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Latest Articles
What Makes an Effective Real Estate Logo?

What Makes an Effective Real Estate Logo?

Posted on August 13, 2020

Category: General

Real estate is a hot topic worldwide, as buying and selling property is a lucrative venture. Real estate agencies are starting up every day, making it a challenge for new companies to stand out in the market. Establishing a brand is essential, and one key step in that process is creating an effective real estate logo design.

Brand recognition is the goal for agencies old and new. To do that, you need a logo that will represent who you are and what you offer. You also will want a logo that helps the audience identify you out of the many competitors you have in the real estate niche.

This article will discuss the elements of a real estate logo and what makes it memorable and distinctive, so you create a cohesive design that works for your brand.


Typeface imagery is a versatile design technique that lets the letterform take center stage on the logo. When choosing a wordmark logo design or a typography-based logo, be careful in selecting the font, style, and typeface that suits your brand. You can combine these elements to create your logo.

One thing to take note of is the typeface you use. For instance, applying a serif typeface like Times New Roman might not be the best idea when you want your brand to be known as fun and friendly. Similarly, Comic Sans cannot express sophistication in logos, which makes it incompatible for brands that sell luxurious properties like penthouses or mansions.

This logo for XYZ Rent carries a fun, youthful vibe, and rightfully reflects the brand’s identity. The company offers residential houses and student rentals, catering to a younger customer base in Santa Monica and nearby areas. The designer chose a muted turquoise and white as its colors, representing trust and professionalism. It also uses a sans serif typeface that serves as a chic and stylish wordmark for the logo.

Symbols and Icons

A logo’s graphic element consisting of symbols and icons takes a significant place in the overall appeal of the design. In the real estate sector, effective branding means using images that will give the audience an idea of what products and services the company offers.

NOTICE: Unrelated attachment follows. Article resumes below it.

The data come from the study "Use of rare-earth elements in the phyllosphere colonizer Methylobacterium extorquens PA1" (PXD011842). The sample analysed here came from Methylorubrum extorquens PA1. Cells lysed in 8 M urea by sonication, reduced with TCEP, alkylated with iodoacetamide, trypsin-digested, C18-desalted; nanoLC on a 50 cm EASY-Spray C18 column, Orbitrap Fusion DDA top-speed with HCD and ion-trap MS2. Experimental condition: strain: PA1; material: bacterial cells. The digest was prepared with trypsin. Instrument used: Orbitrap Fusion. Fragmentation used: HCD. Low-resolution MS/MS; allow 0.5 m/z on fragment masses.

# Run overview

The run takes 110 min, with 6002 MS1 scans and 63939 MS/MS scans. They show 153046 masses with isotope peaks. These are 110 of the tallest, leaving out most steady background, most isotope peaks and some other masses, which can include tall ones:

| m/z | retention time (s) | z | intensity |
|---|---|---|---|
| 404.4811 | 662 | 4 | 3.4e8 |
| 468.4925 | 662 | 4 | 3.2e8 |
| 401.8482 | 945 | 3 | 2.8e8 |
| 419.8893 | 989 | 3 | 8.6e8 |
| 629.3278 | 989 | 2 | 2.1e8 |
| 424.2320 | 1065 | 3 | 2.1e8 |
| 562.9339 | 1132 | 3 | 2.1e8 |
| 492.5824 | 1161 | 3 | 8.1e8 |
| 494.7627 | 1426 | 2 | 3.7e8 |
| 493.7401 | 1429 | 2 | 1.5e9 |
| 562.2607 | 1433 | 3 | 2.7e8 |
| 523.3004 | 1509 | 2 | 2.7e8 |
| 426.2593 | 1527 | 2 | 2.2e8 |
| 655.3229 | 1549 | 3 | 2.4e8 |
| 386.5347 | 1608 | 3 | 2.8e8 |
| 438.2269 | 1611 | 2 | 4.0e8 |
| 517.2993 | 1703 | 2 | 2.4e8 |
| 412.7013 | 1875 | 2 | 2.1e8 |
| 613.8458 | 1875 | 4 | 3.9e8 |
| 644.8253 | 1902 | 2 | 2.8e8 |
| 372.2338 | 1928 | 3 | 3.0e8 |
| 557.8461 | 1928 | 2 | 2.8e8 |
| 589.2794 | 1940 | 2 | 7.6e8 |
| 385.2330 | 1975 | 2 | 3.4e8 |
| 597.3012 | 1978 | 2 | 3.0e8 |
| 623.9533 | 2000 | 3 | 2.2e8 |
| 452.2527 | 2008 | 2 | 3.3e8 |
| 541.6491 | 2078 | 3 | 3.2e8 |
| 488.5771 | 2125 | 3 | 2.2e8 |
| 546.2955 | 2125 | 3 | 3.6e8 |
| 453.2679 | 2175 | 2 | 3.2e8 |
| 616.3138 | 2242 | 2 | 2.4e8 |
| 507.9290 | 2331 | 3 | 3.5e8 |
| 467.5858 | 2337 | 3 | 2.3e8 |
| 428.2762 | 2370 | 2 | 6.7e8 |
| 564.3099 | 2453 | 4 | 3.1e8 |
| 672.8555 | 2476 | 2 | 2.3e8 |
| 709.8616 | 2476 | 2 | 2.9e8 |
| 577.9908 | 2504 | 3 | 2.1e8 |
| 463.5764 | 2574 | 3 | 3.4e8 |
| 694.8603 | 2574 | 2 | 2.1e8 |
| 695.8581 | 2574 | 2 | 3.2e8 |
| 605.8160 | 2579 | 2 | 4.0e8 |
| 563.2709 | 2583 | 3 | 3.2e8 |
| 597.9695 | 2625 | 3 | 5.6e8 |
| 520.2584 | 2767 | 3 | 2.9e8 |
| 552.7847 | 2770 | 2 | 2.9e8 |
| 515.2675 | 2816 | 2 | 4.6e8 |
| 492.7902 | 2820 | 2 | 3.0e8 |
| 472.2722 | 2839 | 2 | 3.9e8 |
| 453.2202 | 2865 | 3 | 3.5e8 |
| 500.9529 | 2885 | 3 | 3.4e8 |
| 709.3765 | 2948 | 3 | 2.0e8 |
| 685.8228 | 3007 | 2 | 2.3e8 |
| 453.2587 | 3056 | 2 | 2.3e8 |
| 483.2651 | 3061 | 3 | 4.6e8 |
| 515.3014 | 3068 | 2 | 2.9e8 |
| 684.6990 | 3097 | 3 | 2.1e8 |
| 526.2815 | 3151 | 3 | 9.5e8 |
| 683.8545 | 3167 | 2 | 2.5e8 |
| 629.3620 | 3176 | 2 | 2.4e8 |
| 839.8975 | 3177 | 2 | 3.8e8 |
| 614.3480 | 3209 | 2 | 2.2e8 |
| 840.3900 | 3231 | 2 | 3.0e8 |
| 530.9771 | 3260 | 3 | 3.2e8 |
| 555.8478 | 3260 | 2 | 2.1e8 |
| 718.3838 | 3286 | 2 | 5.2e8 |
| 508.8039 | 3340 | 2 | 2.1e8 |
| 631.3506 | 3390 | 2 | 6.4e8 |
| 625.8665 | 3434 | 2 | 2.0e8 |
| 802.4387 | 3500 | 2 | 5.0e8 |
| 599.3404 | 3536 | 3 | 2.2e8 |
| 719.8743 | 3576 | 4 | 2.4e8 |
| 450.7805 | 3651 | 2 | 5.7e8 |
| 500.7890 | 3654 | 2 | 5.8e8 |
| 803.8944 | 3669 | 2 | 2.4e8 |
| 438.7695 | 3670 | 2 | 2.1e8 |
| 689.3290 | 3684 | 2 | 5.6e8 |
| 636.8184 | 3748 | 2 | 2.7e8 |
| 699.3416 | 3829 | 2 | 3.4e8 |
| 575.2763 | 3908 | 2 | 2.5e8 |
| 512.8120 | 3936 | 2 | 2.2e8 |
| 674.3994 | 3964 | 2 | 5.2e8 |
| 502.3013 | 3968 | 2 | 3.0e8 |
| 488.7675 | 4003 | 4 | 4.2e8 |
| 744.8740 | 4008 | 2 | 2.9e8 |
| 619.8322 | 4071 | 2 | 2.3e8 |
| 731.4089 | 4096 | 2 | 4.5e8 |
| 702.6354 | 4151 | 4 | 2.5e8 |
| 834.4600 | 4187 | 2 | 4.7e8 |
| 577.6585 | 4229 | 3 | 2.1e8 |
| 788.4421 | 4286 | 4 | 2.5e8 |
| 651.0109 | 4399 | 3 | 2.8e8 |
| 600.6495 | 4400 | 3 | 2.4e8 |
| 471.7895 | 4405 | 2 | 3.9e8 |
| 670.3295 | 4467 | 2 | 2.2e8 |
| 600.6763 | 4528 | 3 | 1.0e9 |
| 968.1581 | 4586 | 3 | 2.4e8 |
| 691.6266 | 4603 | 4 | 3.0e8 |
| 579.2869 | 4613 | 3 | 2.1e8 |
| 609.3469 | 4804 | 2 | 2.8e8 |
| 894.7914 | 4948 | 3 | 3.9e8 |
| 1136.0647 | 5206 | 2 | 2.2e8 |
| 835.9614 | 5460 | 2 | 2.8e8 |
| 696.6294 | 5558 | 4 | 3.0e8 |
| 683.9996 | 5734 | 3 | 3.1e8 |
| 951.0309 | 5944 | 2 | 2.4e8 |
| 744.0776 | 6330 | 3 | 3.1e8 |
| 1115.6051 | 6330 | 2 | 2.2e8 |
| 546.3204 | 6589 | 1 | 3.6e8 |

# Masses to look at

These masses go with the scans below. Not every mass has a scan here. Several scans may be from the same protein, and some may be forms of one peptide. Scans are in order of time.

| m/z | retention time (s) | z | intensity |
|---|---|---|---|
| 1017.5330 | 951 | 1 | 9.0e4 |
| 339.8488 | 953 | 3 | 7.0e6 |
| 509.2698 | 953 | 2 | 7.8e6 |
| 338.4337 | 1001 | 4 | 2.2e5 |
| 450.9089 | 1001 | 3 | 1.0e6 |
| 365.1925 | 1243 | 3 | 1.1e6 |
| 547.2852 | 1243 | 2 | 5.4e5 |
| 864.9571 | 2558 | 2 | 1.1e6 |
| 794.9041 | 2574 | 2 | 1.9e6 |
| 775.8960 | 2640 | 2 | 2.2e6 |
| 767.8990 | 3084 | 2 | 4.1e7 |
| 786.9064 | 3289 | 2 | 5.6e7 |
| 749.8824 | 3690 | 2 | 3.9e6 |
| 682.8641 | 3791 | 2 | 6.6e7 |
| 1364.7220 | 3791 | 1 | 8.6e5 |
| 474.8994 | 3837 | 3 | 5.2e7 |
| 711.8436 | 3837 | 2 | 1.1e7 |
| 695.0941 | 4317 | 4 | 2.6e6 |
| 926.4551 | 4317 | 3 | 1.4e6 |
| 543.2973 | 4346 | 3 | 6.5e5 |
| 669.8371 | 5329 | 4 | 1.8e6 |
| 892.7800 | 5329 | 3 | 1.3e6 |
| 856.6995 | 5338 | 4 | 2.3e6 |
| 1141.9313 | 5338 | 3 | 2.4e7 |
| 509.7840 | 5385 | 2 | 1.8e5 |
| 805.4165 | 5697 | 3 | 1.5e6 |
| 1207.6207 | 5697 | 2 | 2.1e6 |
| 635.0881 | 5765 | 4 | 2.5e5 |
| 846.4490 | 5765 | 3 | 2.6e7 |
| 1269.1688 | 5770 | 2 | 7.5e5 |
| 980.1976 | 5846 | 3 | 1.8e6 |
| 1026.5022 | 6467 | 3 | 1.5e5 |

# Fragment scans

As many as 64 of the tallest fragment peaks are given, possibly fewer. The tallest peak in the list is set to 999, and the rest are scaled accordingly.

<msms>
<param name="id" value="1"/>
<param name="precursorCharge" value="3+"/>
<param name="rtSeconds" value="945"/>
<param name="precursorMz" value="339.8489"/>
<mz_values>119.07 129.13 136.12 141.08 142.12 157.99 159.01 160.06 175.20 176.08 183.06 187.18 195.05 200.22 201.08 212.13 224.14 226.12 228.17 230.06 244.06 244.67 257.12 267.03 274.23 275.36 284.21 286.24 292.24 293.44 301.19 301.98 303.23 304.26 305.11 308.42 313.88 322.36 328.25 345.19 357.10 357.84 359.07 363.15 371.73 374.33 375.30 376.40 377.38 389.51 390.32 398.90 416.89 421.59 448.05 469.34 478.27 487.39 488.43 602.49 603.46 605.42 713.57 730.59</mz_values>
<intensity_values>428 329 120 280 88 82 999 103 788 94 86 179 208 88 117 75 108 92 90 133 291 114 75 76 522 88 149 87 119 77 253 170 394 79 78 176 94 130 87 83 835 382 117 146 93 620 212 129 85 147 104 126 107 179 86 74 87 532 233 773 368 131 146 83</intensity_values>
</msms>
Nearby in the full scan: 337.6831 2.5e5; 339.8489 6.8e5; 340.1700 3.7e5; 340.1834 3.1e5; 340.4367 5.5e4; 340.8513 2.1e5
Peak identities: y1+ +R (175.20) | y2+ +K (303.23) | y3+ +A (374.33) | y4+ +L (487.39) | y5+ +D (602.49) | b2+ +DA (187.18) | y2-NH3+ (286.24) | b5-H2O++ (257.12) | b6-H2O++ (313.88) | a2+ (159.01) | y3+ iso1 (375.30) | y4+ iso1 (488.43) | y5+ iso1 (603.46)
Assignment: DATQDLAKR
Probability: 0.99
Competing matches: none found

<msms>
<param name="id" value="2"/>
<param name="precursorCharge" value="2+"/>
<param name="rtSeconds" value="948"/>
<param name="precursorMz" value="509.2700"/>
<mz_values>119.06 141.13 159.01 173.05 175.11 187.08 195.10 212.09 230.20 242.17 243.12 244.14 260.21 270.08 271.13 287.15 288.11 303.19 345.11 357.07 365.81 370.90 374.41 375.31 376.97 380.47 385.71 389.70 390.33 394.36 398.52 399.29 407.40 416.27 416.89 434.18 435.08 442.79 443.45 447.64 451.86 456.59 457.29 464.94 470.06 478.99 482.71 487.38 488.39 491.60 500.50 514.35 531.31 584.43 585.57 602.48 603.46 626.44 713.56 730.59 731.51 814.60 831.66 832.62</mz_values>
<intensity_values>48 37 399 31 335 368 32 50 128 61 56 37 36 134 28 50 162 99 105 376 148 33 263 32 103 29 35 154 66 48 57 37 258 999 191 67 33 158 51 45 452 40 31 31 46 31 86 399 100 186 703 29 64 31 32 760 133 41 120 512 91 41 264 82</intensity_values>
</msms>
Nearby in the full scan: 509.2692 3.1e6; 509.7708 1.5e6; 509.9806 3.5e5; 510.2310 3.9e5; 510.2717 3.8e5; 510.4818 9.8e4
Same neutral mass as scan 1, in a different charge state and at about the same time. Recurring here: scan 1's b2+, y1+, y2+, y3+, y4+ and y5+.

A symbol or icon can be partnered with a typeface for the business name, or it can be used as a standalone without any tagline. An icon, when created right, can express the company’s philosophies and target niche with just a single image.

For example, Auctions.com aptly uses an auctioneer’s gavel on its logo. This gives the viewer a clear understanding of what the firm is about. Auctions.com is perfect for someone looking for deals on properties, serving online auctions that benefit both auction houses and bidders.


Logo design trends can be your guide to a brand that keeps up with the times. Some notable trends for 2020 include going vintage, gradients, emblems, and minimalism, which suits real estate agencies well when applied right.

This minimalistic real estate logo for Marc Verbena Properties is simple yet elegant, which represents the company’s luxury real estate transactions. It uses a modern sans serif typeface with unique typography that’s all the rage in the design industry lately.

Design by imelpat


As a crucial element to any logo, colors are an eye-catching attribute that can get people curious about your brand. It can invoke memorability to the design and can make the logo distinct from competitors that may have the same icons or typography as you.

Real estate logos rarely use multi-color elements, but it ultimately depends on how colors are arranged on the design in relation to other features like shapes, icons, and typeface.

Majestic Homes Real Estate, a company from Dubai, makes excellent use of the color wheel on its logo, creating an image that’s easily identifiable and memorable. Applying it to the circular icon expresses commitment and professionalism, which is what the company offers to its clients.

design by DanaGraphics

It’s in the name

Sometimes, it’s better to steer clear of common elements like roofs and buildings when making a logo for a real estate. What you can do instead is create a logo inspired by your brand name. There’s no limit to what you can do design-wise based on the title, including the use of icons or wordmarks that you can mix and match to suit your preference.

Property Kings, a real estate investment company, makes good use of its name on the logo by incorporating a crown on top of the letter O colored in royal red, accentuating the design. It also utilizes thin lines and excellent spacing, making it an effective real estate logo.

design by eximius123

Invoking a feeling

Having a unique visual identity is essential when you also want to stand out from the rest of the crowd, which is why going outside the box is a necessary step in logo design. Contrary to old trends where logos are straightforward and strictly professional, designs today are still authoritative yet friendly.

Drawing emotions from a logo may be unconventional, but many companies are starting to jump on using this style to be unique. There are real estate logo designs that remind a client of an event or place, helping them associate it to an earlier memory. This consequently makes the logo more memorable to them.